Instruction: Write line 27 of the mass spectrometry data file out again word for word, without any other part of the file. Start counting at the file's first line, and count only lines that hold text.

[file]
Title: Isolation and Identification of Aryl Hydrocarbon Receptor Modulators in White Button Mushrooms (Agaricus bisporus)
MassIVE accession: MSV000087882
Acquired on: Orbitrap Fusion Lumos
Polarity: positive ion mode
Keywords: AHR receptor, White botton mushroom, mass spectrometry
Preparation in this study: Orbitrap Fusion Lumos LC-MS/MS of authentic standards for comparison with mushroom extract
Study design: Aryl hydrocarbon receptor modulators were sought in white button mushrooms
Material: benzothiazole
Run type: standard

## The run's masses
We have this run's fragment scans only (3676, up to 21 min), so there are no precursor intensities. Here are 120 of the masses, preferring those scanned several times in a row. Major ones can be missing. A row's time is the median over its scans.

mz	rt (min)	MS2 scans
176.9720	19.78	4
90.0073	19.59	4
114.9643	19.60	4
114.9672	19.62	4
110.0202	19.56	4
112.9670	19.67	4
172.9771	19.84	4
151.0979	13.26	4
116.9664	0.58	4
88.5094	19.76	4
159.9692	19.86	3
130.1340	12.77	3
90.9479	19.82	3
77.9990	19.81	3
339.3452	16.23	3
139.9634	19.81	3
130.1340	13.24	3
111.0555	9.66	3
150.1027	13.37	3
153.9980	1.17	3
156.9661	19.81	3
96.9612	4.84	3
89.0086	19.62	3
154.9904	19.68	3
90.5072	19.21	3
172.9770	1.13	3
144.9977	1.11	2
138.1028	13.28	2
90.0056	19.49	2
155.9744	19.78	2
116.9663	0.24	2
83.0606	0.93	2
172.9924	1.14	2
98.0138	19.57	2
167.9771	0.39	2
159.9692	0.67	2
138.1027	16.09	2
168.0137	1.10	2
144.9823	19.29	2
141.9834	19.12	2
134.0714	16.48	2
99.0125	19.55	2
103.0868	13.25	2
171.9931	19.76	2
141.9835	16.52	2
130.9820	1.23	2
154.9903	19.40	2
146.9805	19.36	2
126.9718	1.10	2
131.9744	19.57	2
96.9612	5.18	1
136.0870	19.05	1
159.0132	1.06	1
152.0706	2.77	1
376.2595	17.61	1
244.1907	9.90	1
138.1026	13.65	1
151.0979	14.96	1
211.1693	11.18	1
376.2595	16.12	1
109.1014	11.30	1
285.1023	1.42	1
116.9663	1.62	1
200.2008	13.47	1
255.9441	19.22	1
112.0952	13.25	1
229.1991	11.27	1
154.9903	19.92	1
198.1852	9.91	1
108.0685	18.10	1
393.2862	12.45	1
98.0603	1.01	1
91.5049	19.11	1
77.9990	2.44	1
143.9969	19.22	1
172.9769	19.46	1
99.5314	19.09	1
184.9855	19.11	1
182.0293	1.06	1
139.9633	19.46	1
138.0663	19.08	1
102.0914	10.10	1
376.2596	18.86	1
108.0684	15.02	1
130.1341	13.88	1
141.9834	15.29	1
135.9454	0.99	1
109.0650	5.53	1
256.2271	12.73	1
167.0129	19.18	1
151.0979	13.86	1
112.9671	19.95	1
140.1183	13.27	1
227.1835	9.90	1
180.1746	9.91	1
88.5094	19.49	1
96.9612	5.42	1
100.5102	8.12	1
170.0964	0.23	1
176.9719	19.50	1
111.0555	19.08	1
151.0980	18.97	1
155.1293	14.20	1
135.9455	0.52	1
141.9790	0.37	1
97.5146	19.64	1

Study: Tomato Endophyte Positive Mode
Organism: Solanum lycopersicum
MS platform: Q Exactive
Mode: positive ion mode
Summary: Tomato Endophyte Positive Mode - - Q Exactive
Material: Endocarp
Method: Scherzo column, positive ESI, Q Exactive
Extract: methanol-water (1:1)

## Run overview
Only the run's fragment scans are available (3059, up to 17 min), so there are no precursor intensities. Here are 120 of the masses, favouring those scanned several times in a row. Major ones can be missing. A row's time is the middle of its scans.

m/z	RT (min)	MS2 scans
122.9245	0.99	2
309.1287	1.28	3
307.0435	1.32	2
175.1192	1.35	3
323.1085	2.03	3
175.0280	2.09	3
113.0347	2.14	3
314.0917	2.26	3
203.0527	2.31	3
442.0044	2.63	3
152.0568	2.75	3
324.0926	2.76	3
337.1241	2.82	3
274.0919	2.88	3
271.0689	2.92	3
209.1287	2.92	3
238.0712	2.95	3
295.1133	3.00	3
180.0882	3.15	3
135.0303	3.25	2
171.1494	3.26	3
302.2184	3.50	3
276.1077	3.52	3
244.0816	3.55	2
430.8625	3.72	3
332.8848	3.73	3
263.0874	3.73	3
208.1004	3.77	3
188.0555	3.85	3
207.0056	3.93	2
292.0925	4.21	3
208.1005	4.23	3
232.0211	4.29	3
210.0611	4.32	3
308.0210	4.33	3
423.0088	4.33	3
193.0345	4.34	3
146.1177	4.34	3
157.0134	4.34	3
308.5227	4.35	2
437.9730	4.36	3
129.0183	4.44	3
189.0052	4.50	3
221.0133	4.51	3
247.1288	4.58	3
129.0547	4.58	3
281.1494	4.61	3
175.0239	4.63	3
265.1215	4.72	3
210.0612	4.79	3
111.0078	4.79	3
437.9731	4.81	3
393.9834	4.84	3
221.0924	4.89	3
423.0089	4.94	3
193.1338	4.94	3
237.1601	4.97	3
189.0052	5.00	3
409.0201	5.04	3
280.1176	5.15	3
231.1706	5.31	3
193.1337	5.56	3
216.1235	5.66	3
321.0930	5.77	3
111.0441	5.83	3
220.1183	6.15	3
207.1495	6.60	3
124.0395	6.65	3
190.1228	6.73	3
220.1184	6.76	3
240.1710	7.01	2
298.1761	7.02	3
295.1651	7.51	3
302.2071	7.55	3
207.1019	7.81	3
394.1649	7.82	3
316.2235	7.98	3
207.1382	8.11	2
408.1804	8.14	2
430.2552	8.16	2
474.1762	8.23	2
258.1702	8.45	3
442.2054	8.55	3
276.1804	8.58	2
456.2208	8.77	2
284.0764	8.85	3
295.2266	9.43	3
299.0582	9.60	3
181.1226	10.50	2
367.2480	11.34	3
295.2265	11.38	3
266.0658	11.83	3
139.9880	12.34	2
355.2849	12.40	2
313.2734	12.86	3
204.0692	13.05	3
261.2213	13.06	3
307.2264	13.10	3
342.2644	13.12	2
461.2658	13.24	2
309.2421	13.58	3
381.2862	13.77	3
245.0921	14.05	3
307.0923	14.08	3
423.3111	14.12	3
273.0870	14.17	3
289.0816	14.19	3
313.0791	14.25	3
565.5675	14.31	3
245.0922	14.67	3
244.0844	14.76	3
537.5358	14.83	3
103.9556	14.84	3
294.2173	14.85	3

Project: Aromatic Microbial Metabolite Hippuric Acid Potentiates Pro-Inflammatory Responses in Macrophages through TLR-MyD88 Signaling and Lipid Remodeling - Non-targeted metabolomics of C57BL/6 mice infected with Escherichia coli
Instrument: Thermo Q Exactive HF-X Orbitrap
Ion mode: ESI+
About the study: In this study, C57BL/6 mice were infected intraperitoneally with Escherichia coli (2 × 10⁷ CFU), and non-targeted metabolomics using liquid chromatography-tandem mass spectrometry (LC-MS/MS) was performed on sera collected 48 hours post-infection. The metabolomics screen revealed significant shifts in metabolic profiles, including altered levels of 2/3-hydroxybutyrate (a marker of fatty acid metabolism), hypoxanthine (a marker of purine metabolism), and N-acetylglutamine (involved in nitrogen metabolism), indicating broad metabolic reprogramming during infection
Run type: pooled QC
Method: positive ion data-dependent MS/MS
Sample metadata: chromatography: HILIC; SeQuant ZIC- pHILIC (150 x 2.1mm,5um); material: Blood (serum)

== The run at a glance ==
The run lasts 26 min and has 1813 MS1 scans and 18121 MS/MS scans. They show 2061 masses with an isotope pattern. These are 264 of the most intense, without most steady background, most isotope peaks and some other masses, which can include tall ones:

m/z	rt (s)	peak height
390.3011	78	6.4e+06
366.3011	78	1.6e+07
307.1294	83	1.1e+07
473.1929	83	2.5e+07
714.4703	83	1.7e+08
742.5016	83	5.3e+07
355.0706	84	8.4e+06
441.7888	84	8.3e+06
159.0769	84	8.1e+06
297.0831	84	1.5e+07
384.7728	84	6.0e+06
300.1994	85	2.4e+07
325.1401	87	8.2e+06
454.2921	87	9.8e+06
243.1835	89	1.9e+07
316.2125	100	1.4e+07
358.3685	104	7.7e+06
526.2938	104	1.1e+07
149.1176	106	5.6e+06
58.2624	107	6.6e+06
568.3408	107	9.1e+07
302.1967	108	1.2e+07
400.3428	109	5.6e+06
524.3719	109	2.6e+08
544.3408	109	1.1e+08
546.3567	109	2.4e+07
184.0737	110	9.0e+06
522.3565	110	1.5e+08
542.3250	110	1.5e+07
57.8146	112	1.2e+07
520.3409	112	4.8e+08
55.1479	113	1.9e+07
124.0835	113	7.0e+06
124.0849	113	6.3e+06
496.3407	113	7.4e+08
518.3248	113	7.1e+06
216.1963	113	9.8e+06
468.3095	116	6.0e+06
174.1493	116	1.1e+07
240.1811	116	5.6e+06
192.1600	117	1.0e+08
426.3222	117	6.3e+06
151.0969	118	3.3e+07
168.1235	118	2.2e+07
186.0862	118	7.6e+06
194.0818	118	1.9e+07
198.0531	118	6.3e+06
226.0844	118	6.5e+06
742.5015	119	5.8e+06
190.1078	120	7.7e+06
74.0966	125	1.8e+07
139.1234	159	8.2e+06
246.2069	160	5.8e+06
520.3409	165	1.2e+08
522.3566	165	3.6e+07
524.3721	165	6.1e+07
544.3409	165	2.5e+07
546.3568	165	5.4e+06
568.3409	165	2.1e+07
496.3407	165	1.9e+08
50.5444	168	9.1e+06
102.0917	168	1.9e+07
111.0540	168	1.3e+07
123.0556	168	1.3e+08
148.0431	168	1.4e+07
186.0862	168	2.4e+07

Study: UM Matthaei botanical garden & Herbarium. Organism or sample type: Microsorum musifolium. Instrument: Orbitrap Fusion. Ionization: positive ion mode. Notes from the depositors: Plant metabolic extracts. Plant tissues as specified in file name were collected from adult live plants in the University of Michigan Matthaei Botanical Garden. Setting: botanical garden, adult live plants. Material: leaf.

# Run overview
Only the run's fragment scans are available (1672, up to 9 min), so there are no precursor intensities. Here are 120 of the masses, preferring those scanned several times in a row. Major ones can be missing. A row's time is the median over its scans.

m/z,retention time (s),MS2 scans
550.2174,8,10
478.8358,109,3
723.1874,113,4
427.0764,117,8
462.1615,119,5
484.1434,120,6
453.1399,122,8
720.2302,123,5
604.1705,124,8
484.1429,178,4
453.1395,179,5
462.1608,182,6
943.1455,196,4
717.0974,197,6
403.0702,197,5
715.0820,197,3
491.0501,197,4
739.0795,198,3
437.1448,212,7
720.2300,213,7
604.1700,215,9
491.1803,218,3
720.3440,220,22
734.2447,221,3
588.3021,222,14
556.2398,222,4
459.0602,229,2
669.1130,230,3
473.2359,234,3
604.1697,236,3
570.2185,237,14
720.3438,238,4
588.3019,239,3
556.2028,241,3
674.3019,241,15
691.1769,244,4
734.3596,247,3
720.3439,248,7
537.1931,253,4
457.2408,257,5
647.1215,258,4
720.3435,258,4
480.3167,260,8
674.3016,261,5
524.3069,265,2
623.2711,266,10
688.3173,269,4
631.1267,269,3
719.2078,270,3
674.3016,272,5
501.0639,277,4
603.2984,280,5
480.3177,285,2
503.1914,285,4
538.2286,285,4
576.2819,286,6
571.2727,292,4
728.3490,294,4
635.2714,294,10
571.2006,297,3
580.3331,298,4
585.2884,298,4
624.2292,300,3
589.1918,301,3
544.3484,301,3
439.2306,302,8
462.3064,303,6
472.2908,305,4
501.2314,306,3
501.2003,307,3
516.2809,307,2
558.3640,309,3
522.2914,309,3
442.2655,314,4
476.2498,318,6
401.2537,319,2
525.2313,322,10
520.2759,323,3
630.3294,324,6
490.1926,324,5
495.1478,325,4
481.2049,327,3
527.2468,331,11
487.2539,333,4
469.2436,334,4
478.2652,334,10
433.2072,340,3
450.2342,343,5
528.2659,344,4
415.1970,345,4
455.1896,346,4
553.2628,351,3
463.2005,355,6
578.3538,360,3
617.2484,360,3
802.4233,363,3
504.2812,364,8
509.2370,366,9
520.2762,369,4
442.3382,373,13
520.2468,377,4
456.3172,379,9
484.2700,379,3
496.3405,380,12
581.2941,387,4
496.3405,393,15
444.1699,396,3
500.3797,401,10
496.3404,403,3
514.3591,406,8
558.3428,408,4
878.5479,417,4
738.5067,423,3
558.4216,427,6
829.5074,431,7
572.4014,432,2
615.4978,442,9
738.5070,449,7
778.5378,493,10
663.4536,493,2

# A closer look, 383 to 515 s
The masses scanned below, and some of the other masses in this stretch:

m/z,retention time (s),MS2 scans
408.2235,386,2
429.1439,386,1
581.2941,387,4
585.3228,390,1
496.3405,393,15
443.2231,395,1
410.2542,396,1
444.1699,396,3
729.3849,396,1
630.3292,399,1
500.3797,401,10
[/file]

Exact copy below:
339.3452	16.23	3